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Thursday, March 29, 2007

The Suicide Prevention bill (HB 139) passed the House today unanimously with 114 votes!

The Suicide Prevention bill (HB 139) passed the House today unanimously with 114 votes!  The Senate bill (SB 224) still needs to go through the Health and Human Services Appropriations committee. Any of you that can please send an email to Senator Peaden and the members of the Senate committee asking them to please put it on their agenda. 

Below are two related news articles (one article and one editorial). 

The Florida Times-Union

March 29, 2007

Crist rethinks suicide program, says he'll keep it

Capital Bureau Chief

TALLAHASSEE - As lawmakers start finalizing a new, $71 billion state budget, a $150,000 suicide prevention program is hanging in the balance that Duval County suicide advocates consider key to helping the county lower its high number of suicides.

Gov. Charlie Crist said Wednesday he will reverse his decision last week to eliminate the proposed program within the state Office of Drug Control, which would fund two full-time employees dedicated to spreading counseling, education and early intervention services statewide. Crist had tweaked his original $71.2 proposed budget to reflect a pessimistic revenue outlook by a state revenue estimating panel this month.

"We're going to revisit that," Crist said.

Statewide, suicides far outpaced homicides, by more than a 2-to-1 ratio. There were 2,308 suicides in 2005, compared with 988 homicides.

Sen. Jim King, Northeast Florida's senior legislator and a longtime advocate of suicide prevention funding, called that good news.

"I would hope that the governor, knowing how many Floridians commit suicide every year, would recognize the importance of continuing this funding," said King, R-Jacksonville. "If we can stop one suicide, it's worth the small amount of money that would come out of our budget."

Sen. Evelyn Lynn, R-Ormond Beach, is pushing legislation to fund the suicide prevention program in Crist's office.

Duval County had 124 suicides in 2005, the most recent year for which state statistics were available, putting the county sixth behind Hillsborough at 128, Palm Beach at 146, Pinellas at 154, Broward at 176 and Miami-Dade County at 194. A Jacksonville police officer fatally shot himself Tuesday in a case that remains under investigation.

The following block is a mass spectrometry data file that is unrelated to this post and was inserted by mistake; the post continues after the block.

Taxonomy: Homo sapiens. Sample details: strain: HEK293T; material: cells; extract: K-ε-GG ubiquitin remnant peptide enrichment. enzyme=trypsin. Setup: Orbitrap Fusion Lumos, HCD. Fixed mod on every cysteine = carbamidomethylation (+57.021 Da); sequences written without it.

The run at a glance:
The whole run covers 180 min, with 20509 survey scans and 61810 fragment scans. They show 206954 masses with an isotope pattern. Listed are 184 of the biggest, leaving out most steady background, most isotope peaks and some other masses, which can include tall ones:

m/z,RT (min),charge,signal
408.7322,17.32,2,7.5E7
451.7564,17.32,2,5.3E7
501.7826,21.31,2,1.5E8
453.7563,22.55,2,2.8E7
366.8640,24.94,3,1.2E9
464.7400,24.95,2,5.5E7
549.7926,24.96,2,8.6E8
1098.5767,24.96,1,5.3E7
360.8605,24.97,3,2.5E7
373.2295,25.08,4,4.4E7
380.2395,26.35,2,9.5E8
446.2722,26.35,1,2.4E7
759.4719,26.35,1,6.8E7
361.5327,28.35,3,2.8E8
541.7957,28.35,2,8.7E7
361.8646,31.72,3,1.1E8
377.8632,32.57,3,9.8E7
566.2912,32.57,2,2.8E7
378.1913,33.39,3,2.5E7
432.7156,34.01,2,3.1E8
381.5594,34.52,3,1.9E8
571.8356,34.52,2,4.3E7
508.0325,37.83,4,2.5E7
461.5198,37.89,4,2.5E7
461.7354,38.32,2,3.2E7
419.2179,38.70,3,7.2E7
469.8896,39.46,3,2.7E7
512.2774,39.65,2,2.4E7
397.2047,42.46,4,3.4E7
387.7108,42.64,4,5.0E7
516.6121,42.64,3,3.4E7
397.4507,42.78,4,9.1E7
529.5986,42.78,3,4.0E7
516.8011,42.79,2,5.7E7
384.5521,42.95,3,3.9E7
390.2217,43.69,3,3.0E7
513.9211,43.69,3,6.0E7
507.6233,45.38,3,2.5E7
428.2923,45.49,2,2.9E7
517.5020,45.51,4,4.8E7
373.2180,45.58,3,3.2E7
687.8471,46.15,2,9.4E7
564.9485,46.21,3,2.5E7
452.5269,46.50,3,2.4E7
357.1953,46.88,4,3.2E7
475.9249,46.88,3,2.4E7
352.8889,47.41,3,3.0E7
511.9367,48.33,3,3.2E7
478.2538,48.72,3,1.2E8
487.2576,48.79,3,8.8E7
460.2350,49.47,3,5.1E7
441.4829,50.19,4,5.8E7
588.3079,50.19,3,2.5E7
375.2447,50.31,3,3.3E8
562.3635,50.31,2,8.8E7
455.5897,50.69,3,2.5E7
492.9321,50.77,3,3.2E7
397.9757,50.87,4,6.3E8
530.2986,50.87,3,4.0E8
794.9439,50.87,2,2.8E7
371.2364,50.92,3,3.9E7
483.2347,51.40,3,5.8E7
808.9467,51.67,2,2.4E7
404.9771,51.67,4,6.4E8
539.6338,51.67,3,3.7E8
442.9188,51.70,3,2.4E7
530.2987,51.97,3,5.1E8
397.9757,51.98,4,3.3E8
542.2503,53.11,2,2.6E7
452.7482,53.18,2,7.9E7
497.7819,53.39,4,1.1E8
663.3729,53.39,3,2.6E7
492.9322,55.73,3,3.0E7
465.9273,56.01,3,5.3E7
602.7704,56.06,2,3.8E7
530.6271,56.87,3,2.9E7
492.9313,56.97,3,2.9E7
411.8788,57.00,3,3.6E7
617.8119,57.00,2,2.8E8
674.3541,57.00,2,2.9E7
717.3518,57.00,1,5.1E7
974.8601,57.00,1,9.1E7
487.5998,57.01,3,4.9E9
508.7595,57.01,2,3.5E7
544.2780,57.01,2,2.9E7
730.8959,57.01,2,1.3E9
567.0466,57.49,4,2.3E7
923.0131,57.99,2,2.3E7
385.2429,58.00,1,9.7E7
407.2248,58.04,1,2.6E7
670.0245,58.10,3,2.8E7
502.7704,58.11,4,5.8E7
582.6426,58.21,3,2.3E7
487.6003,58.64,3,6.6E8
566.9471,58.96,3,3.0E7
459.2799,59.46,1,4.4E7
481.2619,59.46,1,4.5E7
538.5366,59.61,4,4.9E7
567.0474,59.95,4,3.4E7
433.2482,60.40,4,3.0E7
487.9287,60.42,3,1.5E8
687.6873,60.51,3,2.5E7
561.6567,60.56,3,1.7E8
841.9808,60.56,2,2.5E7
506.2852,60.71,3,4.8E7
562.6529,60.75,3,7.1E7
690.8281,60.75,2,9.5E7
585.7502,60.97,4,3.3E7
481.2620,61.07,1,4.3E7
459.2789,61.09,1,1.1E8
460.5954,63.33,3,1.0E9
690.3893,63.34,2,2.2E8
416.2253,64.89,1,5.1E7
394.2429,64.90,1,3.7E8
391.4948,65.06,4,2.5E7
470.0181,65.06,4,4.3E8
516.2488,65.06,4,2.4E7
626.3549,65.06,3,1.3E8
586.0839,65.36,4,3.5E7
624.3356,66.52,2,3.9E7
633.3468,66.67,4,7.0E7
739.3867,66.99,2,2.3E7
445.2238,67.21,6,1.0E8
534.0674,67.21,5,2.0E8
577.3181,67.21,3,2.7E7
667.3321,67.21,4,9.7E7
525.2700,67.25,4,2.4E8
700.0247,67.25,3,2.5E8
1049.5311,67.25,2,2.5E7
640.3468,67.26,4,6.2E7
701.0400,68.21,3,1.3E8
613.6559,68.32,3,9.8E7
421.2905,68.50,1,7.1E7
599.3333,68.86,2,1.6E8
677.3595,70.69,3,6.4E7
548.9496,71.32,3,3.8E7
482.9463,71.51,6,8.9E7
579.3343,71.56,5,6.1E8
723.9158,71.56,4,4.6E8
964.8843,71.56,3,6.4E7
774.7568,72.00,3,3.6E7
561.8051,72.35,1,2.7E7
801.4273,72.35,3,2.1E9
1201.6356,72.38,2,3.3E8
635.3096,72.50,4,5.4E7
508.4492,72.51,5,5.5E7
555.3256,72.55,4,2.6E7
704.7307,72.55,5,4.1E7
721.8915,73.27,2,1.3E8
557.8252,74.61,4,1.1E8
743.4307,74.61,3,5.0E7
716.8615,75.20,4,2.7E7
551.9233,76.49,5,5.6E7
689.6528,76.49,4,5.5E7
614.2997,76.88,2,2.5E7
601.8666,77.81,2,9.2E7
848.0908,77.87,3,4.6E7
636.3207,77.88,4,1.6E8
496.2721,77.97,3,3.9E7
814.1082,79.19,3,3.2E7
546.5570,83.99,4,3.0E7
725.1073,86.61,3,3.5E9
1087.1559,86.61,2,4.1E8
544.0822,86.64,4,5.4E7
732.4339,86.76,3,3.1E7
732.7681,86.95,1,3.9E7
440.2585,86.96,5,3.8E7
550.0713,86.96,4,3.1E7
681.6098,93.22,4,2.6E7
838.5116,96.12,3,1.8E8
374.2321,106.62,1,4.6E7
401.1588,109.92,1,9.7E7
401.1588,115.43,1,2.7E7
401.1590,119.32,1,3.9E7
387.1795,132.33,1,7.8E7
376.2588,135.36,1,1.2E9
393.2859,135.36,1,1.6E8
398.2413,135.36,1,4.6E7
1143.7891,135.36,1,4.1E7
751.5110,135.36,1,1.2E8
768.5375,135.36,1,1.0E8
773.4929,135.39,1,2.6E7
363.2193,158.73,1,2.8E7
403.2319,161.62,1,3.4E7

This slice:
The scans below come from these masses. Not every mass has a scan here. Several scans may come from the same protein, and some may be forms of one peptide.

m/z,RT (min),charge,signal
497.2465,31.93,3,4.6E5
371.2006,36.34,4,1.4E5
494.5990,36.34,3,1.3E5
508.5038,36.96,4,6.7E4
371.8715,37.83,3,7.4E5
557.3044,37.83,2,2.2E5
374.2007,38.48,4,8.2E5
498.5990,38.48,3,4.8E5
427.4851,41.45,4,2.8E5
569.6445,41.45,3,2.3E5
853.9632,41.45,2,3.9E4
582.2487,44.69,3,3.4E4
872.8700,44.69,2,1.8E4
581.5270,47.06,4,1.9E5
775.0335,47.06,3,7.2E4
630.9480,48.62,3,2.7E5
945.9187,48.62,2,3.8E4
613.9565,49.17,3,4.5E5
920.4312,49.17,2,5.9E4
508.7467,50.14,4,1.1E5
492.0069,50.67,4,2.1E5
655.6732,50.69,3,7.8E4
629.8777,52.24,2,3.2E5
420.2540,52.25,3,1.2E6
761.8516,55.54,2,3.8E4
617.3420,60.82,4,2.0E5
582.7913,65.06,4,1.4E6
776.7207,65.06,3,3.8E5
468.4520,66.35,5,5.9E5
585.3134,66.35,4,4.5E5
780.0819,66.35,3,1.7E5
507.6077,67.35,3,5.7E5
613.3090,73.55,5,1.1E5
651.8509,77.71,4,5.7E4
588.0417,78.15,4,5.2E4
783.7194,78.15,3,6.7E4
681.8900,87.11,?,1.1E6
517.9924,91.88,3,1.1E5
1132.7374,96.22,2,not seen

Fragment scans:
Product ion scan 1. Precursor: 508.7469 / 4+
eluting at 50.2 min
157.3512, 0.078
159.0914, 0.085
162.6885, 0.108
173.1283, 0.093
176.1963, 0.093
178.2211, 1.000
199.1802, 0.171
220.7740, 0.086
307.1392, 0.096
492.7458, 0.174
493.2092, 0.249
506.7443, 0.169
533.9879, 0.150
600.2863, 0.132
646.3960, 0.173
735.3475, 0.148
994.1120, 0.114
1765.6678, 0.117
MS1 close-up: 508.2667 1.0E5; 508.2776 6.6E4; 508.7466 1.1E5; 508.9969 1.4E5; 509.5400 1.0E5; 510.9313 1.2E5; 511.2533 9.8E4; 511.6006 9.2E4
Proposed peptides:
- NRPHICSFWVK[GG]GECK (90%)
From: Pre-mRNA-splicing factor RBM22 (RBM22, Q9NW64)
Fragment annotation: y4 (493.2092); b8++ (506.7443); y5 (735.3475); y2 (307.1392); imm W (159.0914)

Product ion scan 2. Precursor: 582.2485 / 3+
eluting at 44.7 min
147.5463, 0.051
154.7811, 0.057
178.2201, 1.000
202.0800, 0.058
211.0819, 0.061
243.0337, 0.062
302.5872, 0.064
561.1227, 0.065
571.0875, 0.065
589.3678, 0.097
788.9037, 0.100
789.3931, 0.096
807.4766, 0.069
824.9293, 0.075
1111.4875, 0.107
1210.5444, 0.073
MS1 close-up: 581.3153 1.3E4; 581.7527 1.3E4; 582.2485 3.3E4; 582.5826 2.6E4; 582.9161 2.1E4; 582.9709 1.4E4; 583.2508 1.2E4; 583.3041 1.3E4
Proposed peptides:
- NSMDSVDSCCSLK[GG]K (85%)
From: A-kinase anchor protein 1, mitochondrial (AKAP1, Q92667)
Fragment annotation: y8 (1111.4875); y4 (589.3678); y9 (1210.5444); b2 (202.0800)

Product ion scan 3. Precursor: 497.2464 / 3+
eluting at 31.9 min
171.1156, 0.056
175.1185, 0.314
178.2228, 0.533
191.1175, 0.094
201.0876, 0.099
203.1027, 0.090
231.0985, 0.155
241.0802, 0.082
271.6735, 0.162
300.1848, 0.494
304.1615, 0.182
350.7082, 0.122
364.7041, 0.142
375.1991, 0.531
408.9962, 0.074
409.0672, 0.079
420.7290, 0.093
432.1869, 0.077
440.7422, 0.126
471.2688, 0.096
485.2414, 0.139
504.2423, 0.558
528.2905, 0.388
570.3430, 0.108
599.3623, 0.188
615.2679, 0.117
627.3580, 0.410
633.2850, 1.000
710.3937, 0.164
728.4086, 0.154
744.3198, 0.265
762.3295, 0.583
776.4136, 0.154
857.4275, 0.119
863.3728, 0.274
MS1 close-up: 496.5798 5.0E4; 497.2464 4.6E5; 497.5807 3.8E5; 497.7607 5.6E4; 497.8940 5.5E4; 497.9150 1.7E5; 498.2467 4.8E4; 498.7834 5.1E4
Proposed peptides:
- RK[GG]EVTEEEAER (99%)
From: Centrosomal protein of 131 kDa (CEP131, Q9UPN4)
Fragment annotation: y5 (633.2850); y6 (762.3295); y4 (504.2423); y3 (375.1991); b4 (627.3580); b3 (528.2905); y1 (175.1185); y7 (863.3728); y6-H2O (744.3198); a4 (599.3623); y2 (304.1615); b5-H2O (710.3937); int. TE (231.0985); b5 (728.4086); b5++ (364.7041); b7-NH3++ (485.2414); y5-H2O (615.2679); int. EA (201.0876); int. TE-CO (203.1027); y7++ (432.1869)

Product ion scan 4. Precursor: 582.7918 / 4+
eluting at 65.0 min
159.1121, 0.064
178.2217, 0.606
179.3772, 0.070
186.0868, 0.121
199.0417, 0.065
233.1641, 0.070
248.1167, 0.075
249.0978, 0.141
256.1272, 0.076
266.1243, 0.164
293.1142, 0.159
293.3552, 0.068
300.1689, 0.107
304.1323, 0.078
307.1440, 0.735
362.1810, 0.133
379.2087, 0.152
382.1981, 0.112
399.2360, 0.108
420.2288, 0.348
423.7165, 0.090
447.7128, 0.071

Crist's possible reversal was also welcome news to Pam Harrington of Ponte Vedra Beach, whose 15-year-old daughter, Beth, committed suicide in 1997. Harrington and her husband, Bob, have launched a foundation in their daughter's memory to spread information about suicide and met with former Gov. Jeb Bush in 2000 to help Bush launch a suicide prevention task force. The former governor was a consistent supporter of suicide prevention programs, because an old friend of his committed suicide.

Pam Harrington said government-funded suicide education is critical, since the topic remains an uncomfortable topic for most people to discuss on their own.

"This is an issue we should be at the forefront of," Harrington said. "Suicide crosses all demographic lines. It affects everyone. And we need leadership at the state and local level that addresses it.", (850) 224-7515

This story can be found on at

The Florida Times-Union

March 29, 2007

SUICIDE: Emphasize prevention

Money talks, they say.

Unfortunately, Gov. Charlie Crist's new budget was talking gibberish, at least for a moment.

Crist promised to fulfill the legacy of Gov. Jeb Bush.

One of Bush's important projects was to establish a suicide prevention office in the Office of Drug Control.

That proposal kept getting shot down in the Florida Legislature, despite support from Sen. Jim King, R-Jacksonville, among others.

Then, the St. Petersburg Times reported that the governor's budget did not even include the $150,000 for suicide prevention.

Meanwhile, he wants to spend $222,000 on public relations.

Now, it appears the suicide prevention funds may be restored in the budget.

And a scathing editorial can be toned down.

Unfortunately, these missed opportunities are all too common in the field of suicide prevention.

Twice as many Floridians die from suicide than from homicide. Even more tragically, suicide is largely preventable.

It affects every strata of society. The highest suicide rate is among the elderly.

For the young, suicide takes more lives than cancer, heart disease, AIDS, birth defects, stroke, pneumonia, influenza and chronic lung disease combined.

Though the act of suicide is often sudden, the event usually is foreshadowed by untreated mental illness.

But too few people are trained to recognize the signs.

Florida's official suicide prevention strategy includes a basket of tools, including increased awareness, better screening and better access to treatment.

It deserves a few people to help coordinate these efforts, a token commitment for suicide prevention.

We're talking about preventing the unnecessary loss of human lives, a project that deserves the highest priority from the state. The value of saving a human life? Priceless.

This story can be found on at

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